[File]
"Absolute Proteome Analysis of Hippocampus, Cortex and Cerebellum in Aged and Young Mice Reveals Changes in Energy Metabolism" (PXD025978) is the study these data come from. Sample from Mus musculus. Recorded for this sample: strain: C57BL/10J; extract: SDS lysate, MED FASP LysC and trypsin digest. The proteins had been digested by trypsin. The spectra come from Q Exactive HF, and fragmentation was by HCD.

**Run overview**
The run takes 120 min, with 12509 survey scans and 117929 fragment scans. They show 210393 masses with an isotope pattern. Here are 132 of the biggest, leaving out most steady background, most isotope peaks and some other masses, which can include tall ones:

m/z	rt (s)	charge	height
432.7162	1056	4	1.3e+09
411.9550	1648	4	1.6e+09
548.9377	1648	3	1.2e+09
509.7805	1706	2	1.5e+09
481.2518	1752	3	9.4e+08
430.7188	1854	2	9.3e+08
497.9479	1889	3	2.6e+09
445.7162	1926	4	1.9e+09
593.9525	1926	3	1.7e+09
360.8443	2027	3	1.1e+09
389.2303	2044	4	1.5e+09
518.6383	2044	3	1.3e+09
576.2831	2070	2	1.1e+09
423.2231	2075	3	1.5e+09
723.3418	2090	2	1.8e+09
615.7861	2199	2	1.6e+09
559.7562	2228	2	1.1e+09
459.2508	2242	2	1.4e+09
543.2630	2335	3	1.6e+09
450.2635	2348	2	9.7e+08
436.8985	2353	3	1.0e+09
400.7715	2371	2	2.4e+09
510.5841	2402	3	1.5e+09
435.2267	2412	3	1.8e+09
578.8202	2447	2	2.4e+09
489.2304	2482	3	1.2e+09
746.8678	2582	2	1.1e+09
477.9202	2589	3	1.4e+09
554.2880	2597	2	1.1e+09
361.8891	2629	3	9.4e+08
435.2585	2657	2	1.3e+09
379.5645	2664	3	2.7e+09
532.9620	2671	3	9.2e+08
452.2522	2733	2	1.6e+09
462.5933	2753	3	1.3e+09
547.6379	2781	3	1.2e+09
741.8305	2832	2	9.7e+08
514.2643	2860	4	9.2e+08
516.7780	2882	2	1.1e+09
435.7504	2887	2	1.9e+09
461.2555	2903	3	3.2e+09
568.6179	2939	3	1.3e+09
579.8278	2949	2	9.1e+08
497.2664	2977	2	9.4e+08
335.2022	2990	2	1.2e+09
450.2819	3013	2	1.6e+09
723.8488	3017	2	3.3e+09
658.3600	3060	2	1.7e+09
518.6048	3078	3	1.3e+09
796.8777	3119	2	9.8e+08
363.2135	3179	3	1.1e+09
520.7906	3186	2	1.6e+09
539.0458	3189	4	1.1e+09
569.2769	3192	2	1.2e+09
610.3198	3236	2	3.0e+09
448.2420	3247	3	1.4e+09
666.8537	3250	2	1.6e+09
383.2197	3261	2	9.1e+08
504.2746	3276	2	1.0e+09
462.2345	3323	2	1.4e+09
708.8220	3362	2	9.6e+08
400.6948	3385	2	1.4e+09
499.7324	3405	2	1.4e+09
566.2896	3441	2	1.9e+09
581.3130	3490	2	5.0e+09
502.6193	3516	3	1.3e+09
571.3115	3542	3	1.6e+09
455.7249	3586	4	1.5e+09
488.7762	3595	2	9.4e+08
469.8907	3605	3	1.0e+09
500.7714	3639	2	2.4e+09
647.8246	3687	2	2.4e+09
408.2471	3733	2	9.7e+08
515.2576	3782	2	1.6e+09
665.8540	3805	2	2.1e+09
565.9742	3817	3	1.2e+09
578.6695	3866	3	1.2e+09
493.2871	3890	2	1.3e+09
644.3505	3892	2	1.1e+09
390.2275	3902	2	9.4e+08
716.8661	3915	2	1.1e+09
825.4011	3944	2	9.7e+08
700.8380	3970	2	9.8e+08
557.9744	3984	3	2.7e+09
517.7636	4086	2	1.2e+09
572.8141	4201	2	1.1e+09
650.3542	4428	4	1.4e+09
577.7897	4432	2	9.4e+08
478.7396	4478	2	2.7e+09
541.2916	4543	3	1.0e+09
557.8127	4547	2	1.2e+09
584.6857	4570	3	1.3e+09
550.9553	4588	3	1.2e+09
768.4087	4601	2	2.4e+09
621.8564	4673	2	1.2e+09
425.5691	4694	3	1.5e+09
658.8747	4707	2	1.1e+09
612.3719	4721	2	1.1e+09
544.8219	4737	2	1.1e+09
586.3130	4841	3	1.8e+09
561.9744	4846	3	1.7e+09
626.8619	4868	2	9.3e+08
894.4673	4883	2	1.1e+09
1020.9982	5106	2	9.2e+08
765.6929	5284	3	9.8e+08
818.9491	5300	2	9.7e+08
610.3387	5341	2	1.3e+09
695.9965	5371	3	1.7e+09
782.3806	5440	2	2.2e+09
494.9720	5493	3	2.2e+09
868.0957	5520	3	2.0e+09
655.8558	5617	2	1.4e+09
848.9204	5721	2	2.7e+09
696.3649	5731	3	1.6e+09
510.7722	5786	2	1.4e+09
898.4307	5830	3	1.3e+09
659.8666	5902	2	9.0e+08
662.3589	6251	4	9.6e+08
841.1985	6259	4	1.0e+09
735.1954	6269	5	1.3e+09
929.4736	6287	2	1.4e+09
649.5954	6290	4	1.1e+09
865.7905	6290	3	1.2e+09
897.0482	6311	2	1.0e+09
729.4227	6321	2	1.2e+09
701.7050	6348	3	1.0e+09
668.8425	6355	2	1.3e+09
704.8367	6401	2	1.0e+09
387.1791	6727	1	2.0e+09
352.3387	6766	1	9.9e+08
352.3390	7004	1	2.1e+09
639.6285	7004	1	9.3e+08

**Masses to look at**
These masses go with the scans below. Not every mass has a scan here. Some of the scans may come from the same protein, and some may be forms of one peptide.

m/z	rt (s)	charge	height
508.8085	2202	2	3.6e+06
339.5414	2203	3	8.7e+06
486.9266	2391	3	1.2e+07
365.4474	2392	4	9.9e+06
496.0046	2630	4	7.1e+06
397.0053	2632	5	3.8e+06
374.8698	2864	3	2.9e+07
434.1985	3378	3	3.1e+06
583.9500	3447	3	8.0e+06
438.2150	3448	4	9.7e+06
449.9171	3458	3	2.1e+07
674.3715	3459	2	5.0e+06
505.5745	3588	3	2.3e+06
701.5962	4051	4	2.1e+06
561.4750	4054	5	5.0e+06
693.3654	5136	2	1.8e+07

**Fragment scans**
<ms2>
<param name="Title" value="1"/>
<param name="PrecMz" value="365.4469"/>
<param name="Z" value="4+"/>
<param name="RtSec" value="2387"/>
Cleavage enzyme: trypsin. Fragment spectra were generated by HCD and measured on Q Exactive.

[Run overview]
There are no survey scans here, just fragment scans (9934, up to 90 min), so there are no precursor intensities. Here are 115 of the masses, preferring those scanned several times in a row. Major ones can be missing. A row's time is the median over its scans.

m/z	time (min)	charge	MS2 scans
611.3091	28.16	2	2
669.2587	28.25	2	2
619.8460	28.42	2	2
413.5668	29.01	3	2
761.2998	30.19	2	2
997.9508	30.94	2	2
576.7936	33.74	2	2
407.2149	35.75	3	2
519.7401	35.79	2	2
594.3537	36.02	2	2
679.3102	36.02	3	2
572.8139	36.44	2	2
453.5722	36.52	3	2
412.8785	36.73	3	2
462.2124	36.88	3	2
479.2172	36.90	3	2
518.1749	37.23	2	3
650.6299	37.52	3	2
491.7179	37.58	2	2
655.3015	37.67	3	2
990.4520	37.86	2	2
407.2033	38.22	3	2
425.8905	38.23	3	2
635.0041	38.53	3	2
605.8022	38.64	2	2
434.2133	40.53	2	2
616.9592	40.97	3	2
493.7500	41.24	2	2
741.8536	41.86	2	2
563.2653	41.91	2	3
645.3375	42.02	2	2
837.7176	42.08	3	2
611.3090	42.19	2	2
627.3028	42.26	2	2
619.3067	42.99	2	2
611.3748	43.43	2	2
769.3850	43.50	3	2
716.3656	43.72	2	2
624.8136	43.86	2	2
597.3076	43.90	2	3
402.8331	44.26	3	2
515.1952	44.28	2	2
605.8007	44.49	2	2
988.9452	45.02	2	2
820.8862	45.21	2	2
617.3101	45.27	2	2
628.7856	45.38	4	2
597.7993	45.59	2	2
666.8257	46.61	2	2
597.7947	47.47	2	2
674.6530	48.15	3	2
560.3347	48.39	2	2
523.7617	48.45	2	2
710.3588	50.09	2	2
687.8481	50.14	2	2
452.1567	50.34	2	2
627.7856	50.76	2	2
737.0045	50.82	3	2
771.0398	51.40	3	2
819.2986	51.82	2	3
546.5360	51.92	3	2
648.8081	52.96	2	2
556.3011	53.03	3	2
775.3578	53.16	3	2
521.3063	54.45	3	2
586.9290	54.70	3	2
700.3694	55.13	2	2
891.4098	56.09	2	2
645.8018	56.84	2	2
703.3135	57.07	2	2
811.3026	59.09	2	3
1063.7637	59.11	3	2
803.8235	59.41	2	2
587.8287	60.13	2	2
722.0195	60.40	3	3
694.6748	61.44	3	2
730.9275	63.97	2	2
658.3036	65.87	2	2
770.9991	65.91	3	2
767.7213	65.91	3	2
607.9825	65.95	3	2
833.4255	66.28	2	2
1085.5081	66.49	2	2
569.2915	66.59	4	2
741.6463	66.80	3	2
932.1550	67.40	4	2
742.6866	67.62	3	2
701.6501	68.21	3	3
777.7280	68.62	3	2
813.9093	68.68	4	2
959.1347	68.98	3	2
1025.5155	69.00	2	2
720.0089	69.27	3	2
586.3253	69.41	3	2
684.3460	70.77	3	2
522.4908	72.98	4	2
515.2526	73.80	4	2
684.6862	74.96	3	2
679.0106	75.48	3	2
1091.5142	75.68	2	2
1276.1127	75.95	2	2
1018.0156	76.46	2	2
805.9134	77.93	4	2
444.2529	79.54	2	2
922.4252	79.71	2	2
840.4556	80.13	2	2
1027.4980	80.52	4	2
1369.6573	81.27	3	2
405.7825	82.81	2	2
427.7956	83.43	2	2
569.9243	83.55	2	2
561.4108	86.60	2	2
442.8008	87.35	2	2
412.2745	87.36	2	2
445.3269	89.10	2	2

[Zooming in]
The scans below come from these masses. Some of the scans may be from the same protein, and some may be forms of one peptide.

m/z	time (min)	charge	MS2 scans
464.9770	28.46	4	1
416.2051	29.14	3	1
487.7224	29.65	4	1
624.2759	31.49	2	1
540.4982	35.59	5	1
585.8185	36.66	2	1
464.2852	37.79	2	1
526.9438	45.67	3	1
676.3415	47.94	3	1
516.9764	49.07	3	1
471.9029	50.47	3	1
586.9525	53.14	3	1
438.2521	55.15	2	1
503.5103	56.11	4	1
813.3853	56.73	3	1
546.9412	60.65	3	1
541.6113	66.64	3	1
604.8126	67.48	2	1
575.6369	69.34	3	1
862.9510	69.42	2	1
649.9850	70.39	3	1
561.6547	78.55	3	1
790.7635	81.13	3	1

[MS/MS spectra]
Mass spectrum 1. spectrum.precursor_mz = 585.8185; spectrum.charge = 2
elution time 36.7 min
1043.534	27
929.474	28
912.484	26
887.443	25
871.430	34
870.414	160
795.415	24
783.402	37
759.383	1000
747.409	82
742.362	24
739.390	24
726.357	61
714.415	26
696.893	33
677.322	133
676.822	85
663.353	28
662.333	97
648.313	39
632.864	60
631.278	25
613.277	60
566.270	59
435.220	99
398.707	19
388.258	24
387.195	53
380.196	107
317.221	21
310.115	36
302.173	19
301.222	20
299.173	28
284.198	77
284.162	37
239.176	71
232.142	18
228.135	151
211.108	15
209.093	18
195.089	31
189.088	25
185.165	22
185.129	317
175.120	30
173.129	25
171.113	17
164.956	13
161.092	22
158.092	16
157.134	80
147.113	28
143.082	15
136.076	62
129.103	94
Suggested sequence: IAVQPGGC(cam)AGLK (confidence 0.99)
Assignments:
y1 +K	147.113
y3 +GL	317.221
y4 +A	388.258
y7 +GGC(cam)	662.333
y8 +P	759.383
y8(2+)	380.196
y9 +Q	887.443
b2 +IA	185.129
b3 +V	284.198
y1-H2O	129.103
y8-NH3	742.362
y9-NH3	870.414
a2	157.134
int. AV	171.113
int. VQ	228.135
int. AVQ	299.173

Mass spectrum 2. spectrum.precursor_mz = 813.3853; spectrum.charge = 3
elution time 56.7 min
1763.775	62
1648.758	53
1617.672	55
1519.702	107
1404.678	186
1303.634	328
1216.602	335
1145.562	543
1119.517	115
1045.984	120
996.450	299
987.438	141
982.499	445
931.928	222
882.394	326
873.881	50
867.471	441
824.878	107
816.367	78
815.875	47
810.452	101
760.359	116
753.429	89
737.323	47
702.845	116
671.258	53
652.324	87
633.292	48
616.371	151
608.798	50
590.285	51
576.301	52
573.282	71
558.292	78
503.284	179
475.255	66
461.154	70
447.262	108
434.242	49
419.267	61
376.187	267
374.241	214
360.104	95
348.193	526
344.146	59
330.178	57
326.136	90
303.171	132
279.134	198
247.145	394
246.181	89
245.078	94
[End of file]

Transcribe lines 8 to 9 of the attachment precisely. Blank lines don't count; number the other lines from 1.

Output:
509.7805	1706	2	1.5e+09
481.2518	1752	3	9.4e+08